The lactating fountain of Parthenope

The fountain on the wall of the church of Santa Caterina della Spinacorona in Naples has a curious and interesting story. The fountain was installed on the orders of Viceroy Don Pedro de Toledo in 1498 and is the least known of the three Naples fountains representing the Siren Parthenope. It is also the only one that has remained in its “original version” – i.e. with wings and bird legs. Some historians of antiquity have claimed that there was already a fountain on this site dating back to a more distant time, but this is a disputed hypothesis.

The relationship between Naples and Parthenope goes back to Homer, who tells how, after failing to shipwreck Ulysses, the three Sirens drowned and the lifeless body of one of them, Parthenope, was washed ashore near the island of Megaris (site of Castel dell’Ovo, now Medaride peninsula). The Greek colonists then erected a tomb to house the remains of the virgin Siren (parthenos = virgin in Greek) and gave her name to the city they founded near the monument – Naples.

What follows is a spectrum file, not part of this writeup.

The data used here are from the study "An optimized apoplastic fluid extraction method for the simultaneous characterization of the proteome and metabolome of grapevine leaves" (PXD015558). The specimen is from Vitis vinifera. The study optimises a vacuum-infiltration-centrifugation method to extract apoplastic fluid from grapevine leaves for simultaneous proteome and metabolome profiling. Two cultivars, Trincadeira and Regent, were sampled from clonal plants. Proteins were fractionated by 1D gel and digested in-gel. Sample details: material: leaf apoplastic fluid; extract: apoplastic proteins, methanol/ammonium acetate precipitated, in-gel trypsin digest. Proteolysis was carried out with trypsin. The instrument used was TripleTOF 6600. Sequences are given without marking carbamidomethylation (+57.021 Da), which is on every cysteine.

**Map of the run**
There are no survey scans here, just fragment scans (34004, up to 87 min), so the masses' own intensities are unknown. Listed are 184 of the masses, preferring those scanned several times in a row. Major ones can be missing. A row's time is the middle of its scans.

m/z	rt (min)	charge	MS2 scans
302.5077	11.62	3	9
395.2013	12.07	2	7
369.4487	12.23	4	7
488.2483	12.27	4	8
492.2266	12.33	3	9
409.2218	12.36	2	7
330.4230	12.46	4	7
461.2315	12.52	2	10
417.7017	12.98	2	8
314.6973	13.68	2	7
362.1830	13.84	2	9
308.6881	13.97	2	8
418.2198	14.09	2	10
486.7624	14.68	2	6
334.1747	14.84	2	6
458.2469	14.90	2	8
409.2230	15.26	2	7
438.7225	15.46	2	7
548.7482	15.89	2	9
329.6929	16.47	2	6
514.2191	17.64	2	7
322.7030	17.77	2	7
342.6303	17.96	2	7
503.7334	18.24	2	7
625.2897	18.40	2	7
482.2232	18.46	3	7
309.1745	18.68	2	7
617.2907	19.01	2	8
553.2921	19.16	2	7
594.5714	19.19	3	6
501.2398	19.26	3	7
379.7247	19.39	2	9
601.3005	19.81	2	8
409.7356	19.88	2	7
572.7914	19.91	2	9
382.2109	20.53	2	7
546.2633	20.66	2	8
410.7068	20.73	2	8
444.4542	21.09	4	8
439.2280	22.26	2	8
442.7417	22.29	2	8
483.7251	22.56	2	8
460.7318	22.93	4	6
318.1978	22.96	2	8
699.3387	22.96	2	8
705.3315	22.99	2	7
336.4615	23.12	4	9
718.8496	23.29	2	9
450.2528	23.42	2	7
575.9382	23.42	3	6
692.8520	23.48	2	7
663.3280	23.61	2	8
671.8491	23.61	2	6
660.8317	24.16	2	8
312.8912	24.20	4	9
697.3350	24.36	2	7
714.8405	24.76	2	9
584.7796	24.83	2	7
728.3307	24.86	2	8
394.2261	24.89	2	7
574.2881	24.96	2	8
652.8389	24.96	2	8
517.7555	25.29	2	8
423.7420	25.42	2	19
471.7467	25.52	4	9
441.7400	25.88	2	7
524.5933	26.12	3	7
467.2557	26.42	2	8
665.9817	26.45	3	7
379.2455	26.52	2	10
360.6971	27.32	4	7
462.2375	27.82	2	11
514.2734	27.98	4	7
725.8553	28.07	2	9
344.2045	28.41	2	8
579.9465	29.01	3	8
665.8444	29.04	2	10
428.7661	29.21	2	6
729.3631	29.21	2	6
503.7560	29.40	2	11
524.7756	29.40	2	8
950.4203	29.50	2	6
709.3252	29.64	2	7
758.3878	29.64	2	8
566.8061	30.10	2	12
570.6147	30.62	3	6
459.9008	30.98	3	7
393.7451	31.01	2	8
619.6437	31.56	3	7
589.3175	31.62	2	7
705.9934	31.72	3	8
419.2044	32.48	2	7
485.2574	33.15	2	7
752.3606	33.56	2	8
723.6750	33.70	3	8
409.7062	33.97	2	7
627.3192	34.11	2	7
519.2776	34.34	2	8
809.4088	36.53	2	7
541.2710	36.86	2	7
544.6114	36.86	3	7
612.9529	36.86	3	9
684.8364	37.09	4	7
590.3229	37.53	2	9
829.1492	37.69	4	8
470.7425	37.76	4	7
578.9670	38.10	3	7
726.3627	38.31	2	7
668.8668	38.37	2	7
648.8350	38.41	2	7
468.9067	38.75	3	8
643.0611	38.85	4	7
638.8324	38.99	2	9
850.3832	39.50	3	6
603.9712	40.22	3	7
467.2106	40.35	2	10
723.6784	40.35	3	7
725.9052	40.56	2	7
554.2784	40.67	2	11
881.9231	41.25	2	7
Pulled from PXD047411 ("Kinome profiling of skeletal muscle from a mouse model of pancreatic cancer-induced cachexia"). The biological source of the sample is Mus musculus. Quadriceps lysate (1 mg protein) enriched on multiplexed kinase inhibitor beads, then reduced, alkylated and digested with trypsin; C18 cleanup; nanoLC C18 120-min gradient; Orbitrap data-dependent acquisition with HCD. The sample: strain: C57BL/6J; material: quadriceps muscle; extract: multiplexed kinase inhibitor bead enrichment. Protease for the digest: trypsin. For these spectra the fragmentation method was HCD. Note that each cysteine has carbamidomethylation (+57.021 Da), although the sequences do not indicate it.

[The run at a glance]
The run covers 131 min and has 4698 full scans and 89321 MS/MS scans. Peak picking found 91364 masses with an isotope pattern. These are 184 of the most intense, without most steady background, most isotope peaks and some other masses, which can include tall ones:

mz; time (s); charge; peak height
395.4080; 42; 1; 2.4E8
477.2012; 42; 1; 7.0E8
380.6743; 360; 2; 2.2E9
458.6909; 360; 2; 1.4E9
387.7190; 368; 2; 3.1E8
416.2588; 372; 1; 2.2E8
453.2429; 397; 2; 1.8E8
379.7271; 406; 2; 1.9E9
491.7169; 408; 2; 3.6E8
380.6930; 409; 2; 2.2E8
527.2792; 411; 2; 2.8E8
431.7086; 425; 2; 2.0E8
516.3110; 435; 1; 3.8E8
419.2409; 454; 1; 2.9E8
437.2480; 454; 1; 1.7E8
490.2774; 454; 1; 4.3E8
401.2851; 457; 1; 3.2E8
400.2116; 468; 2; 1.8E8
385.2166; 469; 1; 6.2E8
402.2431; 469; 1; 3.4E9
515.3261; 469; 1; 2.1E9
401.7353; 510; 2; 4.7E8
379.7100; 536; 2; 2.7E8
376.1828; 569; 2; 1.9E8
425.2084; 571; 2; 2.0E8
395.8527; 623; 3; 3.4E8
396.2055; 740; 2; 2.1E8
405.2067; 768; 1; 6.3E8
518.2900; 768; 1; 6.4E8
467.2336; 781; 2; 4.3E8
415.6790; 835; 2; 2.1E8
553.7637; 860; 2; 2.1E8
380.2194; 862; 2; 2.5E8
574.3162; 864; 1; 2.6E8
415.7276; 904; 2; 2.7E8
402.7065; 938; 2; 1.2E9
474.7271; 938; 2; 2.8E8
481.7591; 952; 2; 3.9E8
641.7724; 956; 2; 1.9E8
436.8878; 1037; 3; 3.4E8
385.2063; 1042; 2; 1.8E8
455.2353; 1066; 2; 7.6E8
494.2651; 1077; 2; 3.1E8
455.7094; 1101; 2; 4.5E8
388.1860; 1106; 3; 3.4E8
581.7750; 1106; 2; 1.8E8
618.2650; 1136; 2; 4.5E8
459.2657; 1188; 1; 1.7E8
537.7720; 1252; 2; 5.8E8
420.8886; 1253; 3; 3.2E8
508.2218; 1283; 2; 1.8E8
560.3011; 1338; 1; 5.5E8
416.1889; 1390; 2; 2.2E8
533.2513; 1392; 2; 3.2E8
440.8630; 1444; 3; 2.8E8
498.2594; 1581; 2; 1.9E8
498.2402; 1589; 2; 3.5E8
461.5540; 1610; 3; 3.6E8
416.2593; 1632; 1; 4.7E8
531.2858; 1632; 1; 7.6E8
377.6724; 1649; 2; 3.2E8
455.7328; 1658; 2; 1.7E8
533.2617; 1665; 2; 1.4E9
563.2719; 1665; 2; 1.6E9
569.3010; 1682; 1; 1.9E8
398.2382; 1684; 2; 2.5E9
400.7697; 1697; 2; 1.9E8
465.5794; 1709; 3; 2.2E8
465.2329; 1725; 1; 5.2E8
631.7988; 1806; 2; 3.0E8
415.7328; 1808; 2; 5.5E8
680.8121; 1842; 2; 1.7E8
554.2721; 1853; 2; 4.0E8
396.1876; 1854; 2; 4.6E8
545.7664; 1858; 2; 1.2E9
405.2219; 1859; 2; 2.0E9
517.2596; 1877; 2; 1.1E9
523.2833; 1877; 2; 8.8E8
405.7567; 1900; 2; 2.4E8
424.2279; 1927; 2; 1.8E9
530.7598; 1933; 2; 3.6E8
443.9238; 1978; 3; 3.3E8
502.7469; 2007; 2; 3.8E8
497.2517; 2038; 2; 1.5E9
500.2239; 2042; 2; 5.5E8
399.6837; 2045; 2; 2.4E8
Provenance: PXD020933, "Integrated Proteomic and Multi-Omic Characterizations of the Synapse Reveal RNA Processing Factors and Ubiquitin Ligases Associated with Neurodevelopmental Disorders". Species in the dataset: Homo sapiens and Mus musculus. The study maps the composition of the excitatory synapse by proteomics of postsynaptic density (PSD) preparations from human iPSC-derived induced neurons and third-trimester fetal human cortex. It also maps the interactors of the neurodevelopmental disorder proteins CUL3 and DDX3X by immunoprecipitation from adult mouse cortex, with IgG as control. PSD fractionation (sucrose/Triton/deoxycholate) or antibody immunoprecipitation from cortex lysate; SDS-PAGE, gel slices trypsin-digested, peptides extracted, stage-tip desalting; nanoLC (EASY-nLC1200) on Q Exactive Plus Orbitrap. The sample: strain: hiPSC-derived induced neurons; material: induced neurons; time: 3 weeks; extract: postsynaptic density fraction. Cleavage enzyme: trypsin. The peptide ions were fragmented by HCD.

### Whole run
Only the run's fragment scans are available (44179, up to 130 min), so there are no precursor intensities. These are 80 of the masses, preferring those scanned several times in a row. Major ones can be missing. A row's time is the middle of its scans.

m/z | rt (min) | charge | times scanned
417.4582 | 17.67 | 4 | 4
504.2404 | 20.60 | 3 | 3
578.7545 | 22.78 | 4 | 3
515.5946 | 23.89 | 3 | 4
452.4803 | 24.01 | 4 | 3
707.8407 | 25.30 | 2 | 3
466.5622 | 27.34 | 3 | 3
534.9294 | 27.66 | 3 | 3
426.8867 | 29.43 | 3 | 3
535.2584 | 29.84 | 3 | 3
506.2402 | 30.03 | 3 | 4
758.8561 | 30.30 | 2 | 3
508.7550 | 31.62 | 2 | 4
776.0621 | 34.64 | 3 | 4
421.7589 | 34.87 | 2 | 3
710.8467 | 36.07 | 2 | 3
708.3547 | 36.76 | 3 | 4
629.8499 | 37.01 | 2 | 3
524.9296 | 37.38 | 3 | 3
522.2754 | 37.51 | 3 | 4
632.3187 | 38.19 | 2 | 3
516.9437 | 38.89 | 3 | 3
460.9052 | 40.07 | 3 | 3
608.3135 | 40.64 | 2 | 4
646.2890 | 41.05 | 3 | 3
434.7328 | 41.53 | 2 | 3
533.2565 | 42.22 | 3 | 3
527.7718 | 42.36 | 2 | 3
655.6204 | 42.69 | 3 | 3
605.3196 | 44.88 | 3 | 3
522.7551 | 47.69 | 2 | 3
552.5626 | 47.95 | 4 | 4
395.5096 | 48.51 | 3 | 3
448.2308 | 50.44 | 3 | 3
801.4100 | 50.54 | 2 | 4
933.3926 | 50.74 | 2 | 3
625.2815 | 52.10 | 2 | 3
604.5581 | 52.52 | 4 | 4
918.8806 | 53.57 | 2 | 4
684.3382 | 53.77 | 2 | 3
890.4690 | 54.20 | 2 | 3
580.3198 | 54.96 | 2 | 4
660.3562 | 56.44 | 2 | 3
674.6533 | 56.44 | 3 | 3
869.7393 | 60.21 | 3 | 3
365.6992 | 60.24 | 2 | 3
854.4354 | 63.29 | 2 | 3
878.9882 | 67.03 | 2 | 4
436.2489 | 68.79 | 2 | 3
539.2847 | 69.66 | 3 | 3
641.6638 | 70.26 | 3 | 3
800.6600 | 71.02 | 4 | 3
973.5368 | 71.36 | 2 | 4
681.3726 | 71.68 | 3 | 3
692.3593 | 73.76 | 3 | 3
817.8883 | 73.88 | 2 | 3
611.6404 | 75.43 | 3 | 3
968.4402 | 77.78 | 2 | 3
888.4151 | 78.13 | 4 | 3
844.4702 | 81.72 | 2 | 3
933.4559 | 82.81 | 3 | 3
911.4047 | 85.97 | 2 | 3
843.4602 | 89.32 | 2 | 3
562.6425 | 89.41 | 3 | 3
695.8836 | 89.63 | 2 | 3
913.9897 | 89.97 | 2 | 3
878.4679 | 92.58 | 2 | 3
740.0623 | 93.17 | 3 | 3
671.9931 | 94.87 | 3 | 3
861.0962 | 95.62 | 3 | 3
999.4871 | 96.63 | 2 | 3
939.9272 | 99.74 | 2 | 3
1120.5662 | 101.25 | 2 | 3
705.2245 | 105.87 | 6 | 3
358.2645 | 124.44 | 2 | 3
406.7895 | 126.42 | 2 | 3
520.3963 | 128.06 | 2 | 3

Jets of water spring from the breasts of the Siren Parthenope at the fountain and flow down over Vesuvius carved in high relief. At the foot of the statue, a viola symbolizes music, an inseparable element of the myth. A Latin inscription that used to be there, dum vesevi syrena incendia mulcet, encouraged the divinity to extinguish the destructive fires of the volcano Vesuvius.

It may seem that Don Pedro de Toledo was expressing his desire to calm the ardour of the very volcanic Neapolitans by gentleness, but they apparently didn’t take the hint, because it has always been popularly known as the ‘fountain of the tits”!

Don Pedro perhaps didn’t know which way to turn at a time when Saint Januarius hadn’t yet proved himself (I’ll write a piece on this later), the Virgil cult had waned and the Madonna had never before pulled off a miracle with respect to eruptions of Vesuvius, so this was his form of inspiration.

The statue here is a copy: the original is on display at the remarkable San Martino Museum. the museum of the history of Naples.

So next time you are in Naples make sure you make your way to Via Guacci Nobile and take a look at this amazing fountain.

 

(Adapted from Secret Naples, published by JONGLEZ)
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